When I entered junior high school, the district had for years been run by the same tiny group of crusty white men who all retired right around the same time. I suspect that Mr. Roosa didn’t get along nearly as well with the subsequent administration, in part because he was an old-school type and they were not. (And, I should note, also probably in part because as far as I could tell, the new group of folks running the show were, quite frankly, complete pinheads.) Mr. Roosa’s teaching career came to an abrupt end during my senior year. He had already butted heads a few times with administrators, but a month or two into that year, something transpired that I never found out any details about, but Mr. Roosa started cashing in all of his sick days he’d accrued over the years (this was back when teachers could roll them over, and the more wily and healthy ones would bank them for years, to the point where they could call in sick for two months near the end of their careers), and then he simply stopped showing up for work entirely. The band just kind of twisted in space for most of the remainder of that year, led for a time by a substitute who was not a music teacher at all before finally being taken over in the spring by a twenty-three year old guy who had just graduated college. I’ve always wondered what the final straw was that caused Mr. Roosa to say “The hell with this.” No doubt he felt emboldened by the fact that his family was, at the time, making tons of money off their own small chain of video rental stores.
(The video store thing was kind of interesting — his stores were bought out seven or eight years later by Blockbuster. I asked him about that business once and he bluntly said, “There’s no future in this. Sometime in the next fifteen years they’ll be beaming movies right to your TV and you won’t be renting anything on a tape. But we’ll have made our money by then, so it’s fine.” And, aside from his timeframe being a bit on the short side, he was exactly right, wasn’t he? Now, a bit more than twenty years after I had that conversation with him, you can stream movies over the Interweb via your Wii.)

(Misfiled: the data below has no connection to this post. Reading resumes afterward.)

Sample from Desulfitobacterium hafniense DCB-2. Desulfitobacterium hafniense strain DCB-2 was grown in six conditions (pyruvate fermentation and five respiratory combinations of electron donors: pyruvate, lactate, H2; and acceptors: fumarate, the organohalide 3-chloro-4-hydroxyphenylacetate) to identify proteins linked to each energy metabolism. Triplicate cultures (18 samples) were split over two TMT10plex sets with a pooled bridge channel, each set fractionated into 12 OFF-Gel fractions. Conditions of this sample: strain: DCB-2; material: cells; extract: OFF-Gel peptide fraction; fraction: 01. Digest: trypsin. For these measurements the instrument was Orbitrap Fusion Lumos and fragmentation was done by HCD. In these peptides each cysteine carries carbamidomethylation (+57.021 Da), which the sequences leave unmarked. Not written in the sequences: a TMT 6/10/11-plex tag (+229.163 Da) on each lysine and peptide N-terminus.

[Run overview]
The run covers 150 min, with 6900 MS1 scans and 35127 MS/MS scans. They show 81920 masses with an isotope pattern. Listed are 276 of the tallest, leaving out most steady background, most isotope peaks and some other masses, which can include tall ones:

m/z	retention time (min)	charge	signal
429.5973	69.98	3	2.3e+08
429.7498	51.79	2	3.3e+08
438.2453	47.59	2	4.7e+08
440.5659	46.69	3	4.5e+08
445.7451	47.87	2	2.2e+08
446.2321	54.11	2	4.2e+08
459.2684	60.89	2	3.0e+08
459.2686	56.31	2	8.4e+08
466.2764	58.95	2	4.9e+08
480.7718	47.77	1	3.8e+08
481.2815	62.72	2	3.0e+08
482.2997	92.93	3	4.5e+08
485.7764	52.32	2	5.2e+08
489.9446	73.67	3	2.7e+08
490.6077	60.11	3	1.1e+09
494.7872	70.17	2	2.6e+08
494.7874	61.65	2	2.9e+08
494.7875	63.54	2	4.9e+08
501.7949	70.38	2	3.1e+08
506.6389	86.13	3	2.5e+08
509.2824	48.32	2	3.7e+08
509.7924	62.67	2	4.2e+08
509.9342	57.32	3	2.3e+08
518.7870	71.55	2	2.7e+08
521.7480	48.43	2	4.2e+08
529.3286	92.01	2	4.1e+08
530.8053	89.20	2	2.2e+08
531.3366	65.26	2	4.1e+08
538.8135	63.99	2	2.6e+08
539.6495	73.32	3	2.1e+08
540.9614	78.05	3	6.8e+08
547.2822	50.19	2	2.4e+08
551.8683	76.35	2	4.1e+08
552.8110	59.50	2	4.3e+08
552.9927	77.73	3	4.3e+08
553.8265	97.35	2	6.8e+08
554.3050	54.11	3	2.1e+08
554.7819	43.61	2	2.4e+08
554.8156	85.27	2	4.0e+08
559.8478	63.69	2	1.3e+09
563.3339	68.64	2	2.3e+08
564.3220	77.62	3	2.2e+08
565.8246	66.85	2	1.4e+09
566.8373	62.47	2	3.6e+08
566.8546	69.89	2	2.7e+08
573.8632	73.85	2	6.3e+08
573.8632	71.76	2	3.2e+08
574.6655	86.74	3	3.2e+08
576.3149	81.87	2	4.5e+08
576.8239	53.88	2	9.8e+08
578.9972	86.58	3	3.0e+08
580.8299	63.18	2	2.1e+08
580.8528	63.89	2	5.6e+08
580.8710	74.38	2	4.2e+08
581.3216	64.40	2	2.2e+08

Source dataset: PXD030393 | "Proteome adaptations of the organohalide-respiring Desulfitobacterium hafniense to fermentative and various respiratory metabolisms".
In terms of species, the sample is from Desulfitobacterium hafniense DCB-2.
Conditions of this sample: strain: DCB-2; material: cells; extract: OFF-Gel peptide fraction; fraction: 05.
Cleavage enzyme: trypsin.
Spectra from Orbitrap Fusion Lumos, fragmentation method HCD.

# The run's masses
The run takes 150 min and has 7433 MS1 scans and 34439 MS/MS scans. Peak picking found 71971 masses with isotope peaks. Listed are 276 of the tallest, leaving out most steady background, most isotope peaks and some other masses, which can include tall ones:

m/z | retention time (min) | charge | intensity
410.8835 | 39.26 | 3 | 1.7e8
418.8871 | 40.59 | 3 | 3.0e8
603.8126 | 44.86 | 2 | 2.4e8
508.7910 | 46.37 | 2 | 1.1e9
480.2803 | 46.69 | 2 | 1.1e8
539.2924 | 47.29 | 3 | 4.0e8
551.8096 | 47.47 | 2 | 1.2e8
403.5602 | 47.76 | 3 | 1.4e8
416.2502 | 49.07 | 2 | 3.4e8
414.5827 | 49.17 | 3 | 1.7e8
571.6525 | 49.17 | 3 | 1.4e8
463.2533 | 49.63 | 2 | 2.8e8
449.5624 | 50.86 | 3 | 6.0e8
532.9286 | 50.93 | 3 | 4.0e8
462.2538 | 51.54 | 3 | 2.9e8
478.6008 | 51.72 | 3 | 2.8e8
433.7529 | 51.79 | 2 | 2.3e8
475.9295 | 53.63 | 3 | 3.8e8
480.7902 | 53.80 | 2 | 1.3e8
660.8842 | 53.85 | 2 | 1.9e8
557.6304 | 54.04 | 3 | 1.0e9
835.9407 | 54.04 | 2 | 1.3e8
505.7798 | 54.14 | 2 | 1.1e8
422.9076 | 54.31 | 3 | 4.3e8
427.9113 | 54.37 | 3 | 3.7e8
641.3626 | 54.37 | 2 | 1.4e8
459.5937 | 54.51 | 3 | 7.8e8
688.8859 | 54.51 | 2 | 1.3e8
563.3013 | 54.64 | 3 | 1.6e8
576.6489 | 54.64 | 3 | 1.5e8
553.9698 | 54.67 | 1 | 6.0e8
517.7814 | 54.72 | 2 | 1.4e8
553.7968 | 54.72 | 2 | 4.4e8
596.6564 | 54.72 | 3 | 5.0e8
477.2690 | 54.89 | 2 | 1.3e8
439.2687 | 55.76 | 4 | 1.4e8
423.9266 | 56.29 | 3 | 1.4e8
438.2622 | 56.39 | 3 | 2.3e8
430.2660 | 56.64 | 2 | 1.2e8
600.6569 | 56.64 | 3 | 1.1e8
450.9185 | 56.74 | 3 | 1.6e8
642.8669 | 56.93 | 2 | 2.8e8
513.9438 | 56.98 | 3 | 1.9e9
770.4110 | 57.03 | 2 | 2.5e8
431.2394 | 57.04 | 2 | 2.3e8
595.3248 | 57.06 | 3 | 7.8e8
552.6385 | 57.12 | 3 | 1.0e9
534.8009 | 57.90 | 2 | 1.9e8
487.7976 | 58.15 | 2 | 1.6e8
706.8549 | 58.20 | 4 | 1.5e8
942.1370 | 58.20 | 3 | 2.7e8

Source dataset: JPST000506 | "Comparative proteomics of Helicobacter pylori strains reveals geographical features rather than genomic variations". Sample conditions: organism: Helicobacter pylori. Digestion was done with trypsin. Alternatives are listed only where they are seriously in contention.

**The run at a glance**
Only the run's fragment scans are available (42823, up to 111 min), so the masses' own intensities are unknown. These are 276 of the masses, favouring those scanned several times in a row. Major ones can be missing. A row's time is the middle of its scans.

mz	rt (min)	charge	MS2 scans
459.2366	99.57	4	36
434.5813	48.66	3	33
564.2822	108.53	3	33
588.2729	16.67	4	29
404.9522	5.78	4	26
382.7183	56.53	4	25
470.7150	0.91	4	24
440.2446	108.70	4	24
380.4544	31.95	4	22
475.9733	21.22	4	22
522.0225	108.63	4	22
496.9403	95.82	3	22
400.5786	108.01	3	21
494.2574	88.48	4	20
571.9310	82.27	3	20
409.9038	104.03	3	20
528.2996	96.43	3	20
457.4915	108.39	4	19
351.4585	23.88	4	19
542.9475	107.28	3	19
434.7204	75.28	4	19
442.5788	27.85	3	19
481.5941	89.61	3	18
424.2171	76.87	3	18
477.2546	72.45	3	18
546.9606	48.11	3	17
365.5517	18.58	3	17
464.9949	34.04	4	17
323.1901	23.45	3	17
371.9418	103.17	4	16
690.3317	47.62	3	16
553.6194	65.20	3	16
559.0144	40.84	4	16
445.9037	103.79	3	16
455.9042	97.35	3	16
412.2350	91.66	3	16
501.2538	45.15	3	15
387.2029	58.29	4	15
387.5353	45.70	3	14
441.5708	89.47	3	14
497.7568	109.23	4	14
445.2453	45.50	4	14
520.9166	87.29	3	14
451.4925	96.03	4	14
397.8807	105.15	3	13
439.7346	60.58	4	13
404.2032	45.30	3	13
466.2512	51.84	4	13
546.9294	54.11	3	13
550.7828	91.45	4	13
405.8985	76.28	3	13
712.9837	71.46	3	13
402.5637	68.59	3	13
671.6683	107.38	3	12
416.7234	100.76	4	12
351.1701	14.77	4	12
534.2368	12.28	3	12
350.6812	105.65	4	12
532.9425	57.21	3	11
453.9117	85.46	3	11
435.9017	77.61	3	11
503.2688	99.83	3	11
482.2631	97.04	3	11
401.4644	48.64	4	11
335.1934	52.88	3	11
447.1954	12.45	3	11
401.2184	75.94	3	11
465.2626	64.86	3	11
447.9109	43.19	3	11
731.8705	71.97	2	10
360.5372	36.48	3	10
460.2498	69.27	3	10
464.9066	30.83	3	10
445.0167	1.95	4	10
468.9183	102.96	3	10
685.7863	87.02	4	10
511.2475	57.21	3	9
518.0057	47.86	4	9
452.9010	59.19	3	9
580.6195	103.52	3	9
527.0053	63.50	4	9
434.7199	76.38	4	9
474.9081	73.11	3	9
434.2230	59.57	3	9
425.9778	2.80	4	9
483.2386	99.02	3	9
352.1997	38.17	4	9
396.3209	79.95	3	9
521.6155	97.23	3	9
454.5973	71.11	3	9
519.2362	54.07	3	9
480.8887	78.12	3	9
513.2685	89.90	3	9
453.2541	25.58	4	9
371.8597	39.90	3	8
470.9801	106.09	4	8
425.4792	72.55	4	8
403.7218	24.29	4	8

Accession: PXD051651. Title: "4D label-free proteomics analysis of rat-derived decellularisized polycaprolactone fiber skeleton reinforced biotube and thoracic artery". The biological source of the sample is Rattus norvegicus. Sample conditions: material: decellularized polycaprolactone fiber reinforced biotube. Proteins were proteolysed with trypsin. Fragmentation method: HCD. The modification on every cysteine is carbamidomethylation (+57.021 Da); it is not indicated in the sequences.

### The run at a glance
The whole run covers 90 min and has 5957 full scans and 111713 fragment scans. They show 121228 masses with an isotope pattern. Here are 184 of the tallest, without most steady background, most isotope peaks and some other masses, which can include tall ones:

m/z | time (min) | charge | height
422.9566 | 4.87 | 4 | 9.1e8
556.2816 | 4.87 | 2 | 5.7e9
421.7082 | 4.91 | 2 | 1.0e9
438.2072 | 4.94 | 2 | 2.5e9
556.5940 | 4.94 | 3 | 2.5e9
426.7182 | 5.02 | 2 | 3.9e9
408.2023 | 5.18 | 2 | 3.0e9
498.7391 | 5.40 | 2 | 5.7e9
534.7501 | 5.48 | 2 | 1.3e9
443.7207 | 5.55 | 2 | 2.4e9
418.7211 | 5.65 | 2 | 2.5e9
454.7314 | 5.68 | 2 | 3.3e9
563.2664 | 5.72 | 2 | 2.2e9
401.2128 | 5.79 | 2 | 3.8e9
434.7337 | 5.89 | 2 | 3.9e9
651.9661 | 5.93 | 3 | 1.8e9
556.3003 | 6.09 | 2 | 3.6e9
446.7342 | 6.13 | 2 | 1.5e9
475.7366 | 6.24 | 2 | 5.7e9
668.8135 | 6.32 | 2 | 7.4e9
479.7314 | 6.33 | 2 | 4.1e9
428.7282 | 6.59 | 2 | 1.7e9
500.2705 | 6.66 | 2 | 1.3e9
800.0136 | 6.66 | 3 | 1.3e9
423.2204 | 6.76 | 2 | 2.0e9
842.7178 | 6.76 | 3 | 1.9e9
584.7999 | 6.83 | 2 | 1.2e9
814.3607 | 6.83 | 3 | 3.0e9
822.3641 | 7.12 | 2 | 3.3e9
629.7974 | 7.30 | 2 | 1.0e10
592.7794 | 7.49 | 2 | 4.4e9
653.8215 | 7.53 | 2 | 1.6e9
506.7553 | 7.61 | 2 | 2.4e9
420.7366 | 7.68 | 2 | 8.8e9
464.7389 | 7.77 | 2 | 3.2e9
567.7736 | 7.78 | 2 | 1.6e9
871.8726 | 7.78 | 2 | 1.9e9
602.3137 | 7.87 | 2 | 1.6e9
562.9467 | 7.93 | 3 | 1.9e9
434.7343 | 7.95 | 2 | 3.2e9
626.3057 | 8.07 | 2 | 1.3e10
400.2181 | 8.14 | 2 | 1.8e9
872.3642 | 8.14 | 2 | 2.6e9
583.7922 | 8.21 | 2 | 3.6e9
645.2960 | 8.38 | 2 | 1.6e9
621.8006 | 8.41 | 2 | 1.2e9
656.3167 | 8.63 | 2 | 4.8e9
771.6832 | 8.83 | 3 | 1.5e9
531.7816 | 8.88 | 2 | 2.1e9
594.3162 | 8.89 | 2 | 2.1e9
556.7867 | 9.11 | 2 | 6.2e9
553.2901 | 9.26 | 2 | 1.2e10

Mr. Roosa was utterly beloved by nearly every alumnus of his band that I ever met, and I always wondered what it might have been like to play in the band during the years when he wasn’t as disengaged as he was when I was under his baton. He did have his moments during my years, though. In my junior year, membership of the Senior Band had fallen to about thirty kids, which is terribly low — with a really healthy instrumental music program, the band should have had at least fifty kids. Mr. Roosa took what I’ve always thought was a pretty creative approach that year, accommodating the fact that his band was so small: he decided that the year’s focus would be on Civil War band music. Now, the bands of the Civil War era were terribly small, and the music of that era — predating the big marches of John Philip Sousa and Karl King — had a very raw feel to it, with nearly every piece being full of folk tunes and popular songs of the time. It was, to be honest, a terribly fascinating year of band music, deeply steeped in an era of music that to this day very few people know anything about.